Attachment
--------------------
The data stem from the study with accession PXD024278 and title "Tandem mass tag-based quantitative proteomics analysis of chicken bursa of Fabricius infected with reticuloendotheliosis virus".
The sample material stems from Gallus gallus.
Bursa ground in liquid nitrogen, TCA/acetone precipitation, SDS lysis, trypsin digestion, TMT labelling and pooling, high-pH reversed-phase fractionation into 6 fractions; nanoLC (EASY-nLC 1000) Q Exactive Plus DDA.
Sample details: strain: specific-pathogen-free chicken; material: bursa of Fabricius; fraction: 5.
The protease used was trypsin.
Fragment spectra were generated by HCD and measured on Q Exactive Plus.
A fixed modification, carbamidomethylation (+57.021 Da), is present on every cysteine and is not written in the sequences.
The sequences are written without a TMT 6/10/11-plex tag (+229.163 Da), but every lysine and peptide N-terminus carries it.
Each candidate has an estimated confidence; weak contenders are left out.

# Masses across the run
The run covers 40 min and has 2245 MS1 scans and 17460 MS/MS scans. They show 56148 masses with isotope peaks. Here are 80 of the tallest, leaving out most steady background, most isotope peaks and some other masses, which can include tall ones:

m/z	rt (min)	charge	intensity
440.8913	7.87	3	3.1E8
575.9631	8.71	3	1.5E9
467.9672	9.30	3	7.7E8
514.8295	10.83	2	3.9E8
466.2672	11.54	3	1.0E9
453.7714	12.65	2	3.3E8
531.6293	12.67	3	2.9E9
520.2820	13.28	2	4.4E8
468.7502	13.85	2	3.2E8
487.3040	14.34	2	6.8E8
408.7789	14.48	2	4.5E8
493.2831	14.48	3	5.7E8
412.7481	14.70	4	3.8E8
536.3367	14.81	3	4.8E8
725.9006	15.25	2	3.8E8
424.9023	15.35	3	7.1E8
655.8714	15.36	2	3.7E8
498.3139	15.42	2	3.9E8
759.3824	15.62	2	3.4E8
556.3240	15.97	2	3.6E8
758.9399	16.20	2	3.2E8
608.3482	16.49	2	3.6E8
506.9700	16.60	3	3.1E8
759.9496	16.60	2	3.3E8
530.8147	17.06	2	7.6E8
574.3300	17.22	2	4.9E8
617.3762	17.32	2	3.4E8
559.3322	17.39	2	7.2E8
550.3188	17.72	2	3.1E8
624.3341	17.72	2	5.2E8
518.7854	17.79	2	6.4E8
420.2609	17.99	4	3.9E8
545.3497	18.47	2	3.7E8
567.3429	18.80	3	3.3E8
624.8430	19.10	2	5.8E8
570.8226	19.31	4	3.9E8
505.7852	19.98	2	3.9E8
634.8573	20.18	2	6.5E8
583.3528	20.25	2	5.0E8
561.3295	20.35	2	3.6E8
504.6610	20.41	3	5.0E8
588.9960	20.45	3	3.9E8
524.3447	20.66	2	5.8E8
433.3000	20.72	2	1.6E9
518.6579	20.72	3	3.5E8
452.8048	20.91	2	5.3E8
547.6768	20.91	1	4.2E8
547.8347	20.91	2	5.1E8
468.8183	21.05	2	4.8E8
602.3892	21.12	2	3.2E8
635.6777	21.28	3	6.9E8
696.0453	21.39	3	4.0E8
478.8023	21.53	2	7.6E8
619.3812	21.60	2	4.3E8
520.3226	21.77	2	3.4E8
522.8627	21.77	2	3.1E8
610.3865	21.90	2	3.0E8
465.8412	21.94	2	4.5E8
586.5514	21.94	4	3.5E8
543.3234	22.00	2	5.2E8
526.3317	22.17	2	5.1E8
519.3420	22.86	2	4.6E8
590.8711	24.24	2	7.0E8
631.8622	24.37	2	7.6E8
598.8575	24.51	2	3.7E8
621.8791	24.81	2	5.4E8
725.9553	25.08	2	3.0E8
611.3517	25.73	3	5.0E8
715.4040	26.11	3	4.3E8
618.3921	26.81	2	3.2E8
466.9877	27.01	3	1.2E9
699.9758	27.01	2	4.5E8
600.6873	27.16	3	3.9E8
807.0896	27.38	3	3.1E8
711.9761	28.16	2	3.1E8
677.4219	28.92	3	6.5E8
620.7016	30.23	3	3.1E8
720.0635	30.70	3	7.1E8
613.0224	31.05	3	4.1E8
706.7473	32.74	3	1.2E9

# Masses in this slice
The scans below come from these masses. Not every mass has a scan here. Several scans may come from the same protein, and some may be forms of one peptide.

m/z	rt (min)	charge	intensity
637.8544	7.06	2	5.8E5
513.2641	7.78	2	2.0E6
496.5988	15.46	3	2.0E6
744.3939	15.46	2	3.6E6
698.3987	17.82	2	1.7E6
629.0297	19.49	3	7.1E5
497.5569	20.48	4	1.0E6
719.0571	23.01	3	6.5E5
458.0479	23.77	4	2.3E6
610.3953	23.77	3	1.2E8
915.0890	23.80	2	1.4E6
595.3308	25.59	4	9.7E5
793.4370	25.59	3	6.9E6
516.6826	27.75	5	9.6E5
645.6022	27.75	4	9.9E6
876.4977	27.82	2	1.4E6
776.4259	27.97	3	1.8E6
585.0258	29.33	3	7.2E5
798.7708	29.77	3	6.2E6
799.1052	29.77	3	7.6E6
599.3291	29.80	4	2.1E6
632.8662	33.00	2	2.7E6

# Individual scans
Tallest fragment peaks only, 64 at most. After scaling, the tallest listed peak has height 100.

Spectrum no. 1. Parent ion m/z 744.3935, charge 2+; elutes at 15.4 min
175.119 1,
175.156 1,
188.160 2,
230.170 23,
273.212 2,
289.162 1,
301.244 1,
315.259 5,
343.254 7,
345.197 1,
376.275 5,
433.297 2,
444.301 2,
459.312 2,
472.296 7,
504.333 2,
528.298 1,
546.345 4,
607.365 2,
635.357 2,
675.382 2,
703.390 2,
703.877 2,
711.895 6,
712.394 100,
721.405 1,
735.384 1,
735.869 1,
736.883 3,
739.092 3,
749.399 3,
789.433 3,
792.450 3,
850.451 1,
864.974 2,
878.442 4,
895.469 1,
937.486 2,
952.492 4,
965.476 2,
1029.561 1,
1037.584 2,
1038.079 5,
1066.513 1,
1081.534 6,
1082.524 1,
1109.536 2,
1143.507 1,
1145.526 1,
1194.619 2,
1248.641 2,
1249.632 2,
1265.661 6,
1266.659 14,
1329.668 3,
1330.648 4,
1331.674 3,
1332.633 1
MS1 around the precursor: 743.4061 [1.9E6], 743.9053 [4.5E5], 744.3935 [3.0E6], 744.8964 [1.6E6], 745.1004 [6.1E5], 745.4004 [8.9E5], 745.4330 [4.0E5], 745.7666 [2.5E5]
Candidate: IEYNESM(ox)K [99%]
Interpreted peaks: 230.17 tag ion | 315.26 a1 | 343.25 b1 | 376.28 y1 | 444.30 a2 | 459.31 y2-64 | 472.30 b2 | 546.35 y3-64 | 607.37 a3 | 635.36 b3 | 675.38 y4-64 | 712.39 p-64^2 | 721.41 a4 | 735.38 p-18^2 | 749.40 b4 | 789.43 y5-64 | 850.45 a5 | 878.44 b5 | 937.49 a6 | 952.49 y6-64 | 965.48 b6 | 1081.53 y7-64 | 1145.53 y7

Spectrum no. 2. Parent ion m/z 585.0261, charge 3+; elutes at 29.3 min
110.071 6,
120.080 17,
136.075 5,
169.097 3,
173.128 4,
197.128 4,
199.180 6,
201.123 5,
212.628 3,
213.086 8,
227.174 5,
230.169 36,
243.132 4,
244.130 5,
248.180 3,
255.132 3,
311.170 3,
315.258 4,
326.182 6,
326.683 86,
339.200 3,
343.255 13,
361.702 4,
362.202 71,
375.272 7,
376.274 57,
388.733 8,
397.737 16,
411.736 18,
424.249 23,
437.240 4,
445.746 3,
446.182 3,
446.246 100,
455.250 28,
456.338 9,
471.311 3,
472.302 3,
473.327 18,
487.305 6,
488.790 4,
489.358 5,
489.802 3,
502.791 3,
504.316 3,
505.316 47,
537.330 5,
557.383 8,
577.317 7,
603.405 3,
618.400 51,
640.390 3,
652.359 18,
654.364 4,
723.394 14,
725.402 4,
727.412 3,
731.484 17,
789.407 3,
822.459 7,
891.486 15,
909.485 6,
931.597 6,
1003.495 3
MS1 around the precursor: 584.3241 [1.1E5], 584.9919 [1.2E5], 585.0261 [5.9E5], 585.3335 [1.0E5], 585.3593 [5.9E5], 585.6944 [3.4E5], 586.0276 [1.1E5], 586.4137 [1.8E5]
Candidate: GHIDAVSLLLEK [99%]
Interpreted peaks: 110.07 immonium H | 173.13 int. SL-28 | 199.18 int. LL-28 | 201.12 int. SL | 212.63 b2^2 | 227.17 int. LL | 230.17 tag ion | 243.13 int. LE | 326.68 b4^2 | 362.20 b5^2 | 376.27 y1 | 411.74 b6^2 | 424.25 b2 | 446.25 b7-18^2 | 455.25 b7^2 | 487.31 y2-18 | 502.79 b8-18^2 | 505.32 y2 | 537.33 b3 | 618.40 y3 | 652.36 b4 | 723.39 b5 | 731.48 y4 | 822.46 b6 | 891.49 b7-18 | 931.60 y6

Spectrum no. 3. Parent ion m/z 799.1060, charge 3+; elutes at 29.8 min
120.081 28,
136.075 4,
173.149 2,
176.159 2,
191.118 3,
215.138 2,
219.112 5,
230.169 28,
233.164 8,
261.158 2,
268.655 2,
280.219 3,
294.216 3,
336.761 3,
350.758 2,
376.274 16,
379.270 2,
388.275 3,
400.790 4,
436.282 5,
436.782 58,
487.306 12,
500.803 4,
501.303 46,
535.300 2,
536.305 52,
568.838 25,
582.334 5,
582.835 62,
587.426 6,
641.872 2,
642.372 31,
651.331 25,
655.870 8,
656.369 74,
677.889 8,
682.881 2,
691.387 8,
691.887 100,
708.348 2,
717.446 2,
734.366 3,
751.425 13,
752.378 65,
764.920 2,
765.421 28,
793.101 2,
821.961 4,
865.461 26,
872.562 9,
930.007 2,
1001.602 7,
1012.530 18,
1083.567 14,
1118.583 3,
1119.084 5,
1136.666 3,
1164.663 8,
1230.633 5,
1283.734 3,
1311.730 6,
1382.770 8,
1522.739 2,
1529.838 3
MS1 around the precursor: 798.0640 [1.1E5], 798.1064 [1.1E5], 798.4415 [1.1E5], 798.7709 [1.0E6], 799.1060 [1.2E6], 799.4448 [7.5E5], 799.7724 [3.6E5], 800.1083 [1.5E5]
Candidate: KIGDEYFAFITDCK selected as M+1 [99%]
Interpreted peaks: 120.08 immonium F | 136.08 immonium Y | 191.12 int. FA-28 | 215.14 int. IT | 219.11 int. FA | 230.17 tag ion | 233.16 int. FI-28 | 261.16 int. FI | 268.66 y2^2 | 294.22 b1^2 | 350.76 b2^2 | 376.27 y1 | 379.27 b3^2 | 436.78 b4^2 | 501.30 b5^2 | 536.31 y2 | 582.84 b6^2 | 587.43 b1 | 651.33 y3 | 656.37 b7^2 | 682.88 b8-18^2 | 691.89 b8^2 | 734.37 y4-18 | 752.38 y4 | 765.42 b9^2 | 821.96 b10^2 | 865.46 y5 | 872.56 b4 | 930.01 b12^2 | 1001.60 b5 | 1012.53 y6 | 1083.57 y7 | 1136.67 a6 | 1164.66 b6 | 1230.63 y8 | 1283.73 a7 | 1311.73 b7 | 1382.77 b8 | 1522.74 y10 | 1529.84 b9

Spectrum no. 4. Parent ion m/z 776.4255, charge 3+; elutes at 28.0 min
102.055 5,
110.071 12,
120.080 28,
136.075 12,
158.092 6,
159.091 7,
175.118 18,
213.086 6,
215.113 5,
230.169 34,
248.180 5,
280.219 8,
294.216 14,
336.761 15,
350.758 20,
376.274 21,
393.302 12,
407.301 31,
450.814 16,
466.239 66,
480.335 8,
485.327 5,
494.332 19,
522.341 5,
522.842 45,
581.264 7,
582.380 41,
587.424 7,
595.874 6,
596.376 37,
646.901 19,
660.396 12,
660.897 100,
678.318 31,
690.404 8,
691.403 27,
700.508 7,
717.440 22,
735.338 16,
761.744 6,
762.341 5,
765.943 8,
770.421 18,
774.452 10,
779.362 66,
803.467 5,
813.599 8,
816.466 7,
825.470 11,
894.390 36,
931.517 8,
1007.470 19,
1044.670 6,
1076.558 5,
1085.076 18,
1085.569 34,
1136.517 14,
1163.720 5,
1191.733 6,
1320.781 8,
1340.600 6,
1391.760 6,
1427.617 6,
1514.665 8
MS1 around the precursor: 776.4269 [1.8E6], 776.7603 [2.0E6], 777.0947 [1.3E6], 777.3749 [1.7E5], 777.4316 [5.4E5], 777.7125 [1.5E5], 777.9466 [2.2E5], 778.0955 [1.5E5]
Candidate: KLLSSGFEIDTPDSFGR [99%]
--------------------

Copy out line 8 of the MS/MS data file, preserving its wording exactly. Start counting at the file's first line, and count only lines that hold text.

The sequences are written without a TMT 6/10/11-plex tag (+229.163 Da), but every lysine and peptide N-terminus carries it.